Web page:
If you have ever run in the same circles as some of us characters with layouts in the North and Central part of NJ, you'll undoubtedly know rule G (No drinking alcoholic beverages while on duty on the railroad) is strictly NOT followed.  One could argue during the heydays of railroading, a lot of the railroad men drank before or while on the job. My former mother-in-law told me about her father who was a brakeman for the NYC out of Selkirk NY.  He and his crew were alcoholics. Scary thought!  Dave Ramos has two mini fridges stocked with beer, soda, Scotch and jokes that his NY Harbor RR is just like it was back in the days he's modeling, with a bar on every block.  

Now, am I saying we get plastered during operating sessions. NO.  Do we have a beer or two, or maybe a small glass of scotch? YES.  I know some layout owners would be aghast at the thought of people drinking while operating their layouts.  To each his own.  Which gets me back to the whole point of this post, which BTW has nothing to do with rule G but more to do with having your layout and the space it occupies more accommodating to the comfort of your guests (operators).

Whether or not you allow beer while operating, you might be open to people having water bottles, cans of soft drinks, cups of coffee etc.  Where do they put them while operating?  Well one option is to put some shelves along the fascia and another is to use some of those fold down drink holders made by New Rail Models.  I have both.  

Here you can see two of the five New Rail Model fold down holders and one of the three shelves I have around the layout.  The selves can hold drinks, but also can be used to hold paperwork while operating.

Here is a closeup of the New Model Rail holder in action.  Hey that's not beer! :P

The shelves were picked up at Odd Lots one day when I was shopping with my wife.  I'm always on the look out for things that could be used on the layout, no matter where we are shopping.  These came as a set of 3 and were cheap, and the right color, so I bought and installed them.  The New Model Rail holders came in a 5 pack that I got a great deal on this past weekend at the Greenburg Train Show in Edison, NJ from my buddy Tom Callan of Shortline Hobbies.  All I need now is for the mini fridge to return from it's stint at Rutgers University and we'll be all set for operating night! :)

Tuesday, March 3, 2015

Loads of Fun..

The great thing about the hobby of model railroading is you have so many things you can work on.  If you get tired of working on one area of the layout you can do something else.  Build a kit, detail a scene, work on some motive power etc.  With all the focus lately on the turntable, schematics, wiring  some controls, I decided on a little diversion and worked on some scratch built loads for some of my hoppers.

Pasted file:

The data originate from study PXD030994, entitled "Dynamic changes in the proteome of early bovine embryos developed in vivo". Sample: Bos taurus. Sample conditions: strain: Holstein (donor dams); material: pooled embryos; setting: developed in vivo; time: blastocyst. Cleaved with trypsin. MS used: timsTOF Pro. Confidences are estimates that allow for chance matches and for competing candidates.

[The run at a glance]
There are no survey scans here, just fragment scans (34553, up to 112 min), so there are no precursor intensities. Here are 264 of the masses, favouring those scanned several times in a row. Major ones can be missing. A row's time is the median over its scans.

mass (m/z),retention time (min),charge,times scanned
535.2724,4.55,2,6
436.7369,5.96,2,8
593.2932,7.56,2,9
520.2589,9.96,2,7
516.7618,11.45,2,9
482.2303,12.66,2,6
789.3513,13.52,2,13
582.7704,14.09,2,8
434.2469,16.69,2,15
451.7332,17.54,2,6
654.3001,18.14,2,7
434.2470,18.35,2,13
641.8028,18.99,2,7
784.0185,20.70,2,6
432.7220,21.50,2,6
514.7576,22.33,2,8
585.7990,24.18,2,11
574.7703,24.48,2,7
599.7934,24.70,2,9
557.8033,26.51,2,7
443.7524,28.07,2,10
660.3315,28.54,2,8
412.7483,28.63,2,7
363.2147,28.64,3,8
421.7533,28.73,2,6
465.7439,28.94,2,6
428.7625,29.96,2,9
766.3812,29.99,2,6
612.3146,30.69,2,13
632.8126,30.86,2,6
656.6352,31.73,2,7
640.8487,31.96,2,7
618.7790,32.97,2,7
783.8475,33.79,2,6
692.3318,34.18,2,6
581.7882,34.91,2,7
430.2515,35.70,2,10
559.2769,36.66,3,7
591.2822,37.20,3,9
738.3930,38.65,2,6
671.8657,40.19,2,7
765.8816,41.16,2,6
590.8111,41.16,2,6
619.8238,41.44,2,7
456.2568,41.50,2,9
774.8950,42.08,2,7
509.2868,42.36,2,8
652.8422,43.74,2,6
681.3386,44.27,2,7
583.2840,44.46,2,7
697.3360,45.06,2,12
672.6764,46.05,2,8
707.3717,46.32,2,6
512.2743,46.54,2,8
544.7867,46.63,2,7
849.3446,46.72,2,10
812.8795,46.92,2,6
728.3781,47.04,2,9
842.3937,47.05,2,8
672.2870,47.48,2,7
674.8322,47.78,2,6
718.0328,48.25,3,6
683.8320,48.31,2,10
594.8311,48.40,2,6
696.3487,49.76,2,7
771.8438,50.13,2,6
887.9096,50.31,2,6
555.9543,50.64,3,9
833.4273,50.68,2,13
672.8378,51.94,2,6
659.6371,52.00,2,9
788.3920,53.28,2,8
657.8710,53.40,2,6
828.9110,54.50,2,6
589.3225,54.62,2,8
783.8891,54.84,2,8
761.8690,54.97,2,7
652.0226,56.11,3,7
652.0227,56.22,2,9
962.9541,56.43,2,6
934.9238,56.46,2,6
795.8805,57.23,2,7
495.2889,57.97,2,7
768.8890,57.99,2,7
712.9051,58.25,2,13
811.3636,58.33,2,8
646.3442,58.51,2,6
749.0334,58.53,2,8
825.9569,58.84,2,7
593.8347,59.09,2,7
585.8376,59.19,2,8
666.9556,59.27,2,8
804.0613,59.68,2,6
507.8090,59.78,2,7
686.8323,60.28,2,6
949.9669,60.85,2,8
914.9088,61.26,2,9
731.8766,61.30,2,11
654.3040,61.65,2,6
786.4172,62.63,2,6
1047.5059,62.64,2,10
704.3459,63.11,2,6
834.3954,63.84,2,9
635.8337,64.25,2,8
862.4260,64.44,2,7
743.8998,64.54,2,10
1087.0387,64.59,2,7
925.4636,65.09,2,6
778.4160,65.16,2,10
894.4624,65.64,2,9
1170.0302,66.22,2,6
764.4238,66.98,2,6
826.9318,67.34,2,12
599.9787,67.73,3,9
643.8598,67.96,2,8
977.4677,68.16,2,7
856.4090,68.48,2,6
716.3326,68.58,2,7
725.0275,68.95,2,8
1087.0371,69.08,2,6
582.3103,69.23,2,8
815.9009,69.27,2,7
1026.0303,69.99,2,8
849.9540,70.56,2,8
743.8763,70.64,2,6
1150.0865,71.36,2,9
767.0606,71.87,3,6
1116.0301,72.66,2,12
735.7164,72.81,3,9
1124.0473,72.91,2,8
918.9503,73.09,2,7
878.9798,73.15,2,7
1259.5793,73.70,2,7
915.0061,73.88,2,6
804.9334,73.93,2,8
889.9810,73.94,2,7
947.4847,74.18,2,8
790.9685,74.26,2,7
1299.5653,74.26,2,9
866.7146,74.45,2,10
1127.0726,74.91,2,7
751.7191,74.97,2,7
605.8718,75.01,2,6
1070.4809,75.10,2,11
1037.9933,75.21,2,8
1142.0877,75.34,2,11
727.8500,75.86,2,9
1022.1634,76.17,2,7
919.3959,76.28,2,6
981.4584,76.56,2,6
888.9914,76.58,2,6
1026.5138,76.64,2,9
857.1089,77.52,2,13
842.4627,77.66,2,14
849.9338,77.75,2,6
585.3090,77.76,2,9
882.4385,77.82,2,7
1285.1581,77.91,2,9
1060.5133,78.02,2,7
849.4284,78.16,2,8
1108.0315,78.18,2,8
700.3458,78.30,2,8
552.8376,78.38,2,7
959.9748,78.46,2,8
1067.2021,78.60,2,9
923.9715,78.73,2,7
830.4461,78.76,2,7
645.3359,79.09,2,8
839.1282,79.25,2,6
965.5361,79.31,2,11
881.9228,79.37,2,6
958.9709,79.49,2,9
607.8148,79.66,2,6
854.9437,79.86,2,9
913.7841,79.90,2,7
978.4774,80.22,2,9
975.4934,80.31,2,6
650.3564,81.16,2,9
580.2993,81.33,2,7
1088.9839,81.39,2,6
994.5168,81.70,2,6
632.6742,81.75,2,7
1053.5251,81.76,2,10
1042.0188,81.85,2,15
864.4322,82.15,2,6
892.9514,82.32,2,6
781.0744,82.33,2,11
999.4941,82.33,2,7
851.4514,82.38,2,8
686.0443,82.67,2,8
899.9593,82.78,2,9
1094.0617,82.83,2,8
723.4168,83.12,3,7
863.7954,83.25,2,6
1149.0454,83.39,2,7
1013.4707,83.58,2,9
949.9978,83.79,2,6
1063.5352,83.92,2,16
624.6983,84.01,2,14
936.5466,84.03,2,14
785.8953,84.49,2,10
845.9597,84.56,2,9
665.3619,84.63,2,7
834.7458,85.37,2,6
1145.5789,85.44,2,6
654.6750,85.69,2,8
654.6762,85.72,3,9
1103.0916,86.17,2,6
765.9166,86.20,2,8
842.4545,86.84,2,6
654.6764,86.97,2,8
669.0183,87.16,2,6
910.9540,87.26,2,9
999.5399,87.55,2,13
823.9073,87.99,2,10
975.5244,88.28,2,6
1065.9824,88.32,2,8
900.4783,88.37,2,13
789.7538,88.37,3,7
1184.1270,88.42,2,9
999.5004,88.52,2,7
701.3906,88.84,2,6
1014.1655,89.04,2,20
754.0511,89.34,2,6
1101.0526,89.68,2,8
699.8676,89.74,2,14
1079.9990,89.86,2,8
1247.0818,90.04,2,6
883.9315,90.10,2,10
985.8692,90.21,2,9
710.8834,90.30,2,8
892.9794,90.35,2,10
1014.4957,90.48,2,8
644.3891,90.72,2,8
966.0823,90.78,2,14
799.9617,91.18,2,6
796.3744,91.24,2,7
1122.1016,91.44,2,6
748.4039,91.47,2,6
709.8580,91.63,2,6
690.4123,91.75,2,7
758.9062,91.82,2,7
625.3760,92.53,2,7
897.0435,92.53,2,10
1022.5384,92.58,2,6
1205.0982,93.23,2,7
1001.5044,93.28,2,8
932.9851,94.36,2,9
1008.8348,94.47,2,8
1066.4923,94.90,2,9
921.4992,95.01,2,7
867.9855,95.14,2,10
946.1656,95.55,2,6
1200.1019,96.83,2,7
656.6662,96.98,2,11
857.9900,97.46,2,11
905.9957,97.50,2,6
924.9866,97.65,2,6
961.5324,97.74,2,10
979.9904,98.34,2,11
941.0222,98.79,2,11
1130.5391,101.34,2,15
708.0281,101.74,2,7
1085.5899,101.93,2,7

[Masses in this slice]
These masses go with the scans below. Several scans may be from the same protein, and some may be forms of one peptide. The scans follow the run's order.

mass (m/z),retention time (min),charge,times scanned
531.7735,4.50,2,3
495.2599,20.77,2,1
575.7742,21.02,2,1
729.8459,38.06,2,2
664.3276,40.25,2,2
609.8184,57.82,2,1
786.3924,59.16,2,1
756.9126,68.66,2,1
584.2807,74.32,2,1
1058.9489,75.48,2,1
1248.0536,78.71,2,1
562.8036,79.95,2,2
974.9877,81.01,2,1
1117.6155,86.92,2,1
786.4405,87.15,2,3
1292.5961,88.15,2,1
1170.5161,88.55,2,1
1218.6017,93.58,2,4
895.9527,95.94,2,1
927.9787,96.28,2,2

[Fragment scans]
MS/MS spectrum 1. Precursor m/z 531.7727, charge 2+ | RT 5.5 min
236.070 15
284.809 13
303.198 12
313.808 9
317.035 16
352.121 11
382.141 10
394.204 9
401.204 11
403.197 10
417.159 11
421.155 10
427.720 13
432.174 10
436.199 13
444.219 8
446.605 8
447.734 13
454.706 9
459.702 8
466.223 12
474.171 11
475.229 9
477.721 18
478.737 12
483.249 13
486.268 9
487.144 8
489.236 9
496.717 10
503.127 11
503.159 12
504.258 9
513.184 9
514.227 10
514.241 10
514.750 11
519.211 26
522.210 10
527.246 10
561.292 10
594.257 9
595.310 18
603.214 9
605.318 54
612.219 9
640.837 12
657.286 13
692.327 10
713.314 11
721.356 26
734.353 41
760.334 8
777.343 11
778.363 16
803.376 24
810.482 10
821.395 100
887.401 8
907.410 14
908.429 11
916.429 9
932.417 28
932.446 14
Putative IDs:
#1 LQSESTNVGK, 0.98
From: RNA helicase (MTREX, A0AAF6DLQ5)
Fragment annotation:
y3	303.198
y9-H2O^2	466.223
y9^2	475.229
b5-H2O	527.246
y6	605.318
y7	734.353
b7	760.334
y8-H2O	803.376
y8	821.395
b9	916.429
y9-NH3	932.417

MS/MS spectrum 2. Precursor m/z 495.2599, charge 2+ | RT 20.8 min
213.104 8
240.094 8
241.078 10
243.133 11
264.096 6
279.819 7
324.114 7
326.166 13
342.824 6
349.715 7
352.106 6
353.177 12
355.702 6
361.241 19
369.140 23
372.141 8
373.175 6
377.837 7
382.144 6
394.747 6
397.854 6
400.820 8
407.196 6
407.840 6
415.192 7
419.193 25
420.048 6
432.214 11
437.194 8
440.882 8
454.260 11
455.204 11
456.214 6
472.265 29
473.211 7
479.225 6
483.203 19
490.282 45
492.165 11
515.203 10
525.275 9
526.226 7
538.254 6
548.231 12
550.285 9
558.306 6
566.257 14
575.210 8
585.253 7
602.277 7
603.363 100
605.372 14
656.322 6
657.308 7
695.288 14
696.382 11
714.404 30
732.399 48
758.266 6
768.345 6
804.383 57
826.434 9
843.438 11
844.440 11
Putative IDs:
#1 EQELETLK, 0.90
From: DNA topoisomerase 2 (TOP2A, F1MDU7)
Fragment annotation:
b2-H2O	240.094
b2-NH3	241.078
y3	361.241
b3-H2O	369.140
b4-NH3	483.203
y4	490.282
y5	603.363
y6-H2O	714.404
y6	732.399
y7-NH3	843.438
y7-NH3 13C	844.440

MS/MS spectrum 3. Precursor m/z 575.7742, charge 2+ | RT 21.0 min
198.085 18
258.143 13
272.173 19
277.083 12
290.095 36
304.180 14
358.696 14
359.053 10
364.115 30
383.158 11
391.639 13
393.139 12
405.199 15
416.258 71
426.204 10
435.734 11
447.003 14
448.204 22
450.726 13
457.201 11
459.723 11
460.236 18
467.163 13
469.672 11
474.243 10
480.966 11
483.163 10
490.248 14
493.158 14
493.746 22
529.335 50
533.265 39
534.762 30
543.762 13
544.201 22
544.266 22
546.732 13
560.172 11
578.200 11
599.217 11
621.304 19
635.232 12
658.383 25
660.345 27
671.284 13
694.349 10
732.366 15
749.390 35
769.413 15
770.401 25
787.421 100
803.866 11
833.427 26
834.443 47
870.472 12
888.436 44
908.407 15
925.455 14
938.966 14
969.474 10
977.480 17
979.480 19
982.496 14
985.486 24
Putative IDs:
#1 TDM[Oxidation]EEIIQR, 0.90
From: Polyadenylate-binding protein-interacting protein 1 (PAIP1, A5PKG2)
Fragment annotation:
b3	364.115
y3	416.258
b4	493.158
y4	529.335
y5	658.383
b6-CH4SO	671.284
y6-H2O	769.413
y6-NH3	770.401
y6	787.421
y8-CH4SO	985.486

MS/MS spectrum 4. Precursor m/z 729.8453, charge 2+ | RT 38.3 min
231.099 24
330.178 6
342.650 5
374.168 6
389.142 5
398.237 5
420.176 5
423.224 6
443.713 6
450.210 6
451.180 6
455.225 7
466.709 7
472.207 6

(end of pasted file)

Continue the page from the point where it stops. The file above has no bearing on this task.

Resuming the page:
An article in the latest Model Railroader got me to thinking about making my own loads, and it seemed like a fun, simple project.  I do have some loads that were produced by my friend Jim Harr of Stella Models.  He had donated a whole bunch of them to the NERPM and I won all of them in the door prize raffle!

The Stella loads I won were good for some Accurail, Walthers, and Athearn cars.

What I didn't have were loads for Stewart fish belly hoppers.  So I made my own.  I measured the Stewart hoppers and cut a piece of pink Styrofoam to fit inside.  I then carved it to the profile of the coal load I wanted to represent.  I first painted the Styrofoam black with some old Poly S steam power black I had laying around.  Then, while the paint was wet, I put a coating of my black sanded grout.  I then wet the grout to activate it's binders then poured on black craft sand I picked up at Dollar Tree for $1 a bag.  The black sand looks like a good representation of coal.  After I got the sand shaped to the contours I wanted I hit it with some wet water, then a 50/50 solution of white glue and water.  I then let all dry over night.

In this picture: 4 finished loads, Poly S steam power black (any black will do actually), my mustard bottle full of white glue/water mixture, and the Steward hopper the loads fit into.

Here is a comparison: the long LV hopper has a Stella load in it and the short fish belly LV hopper has one of my home made loads.

This project was a fun diversion, and it took just about an hour and a half to complete 4 loads.  :)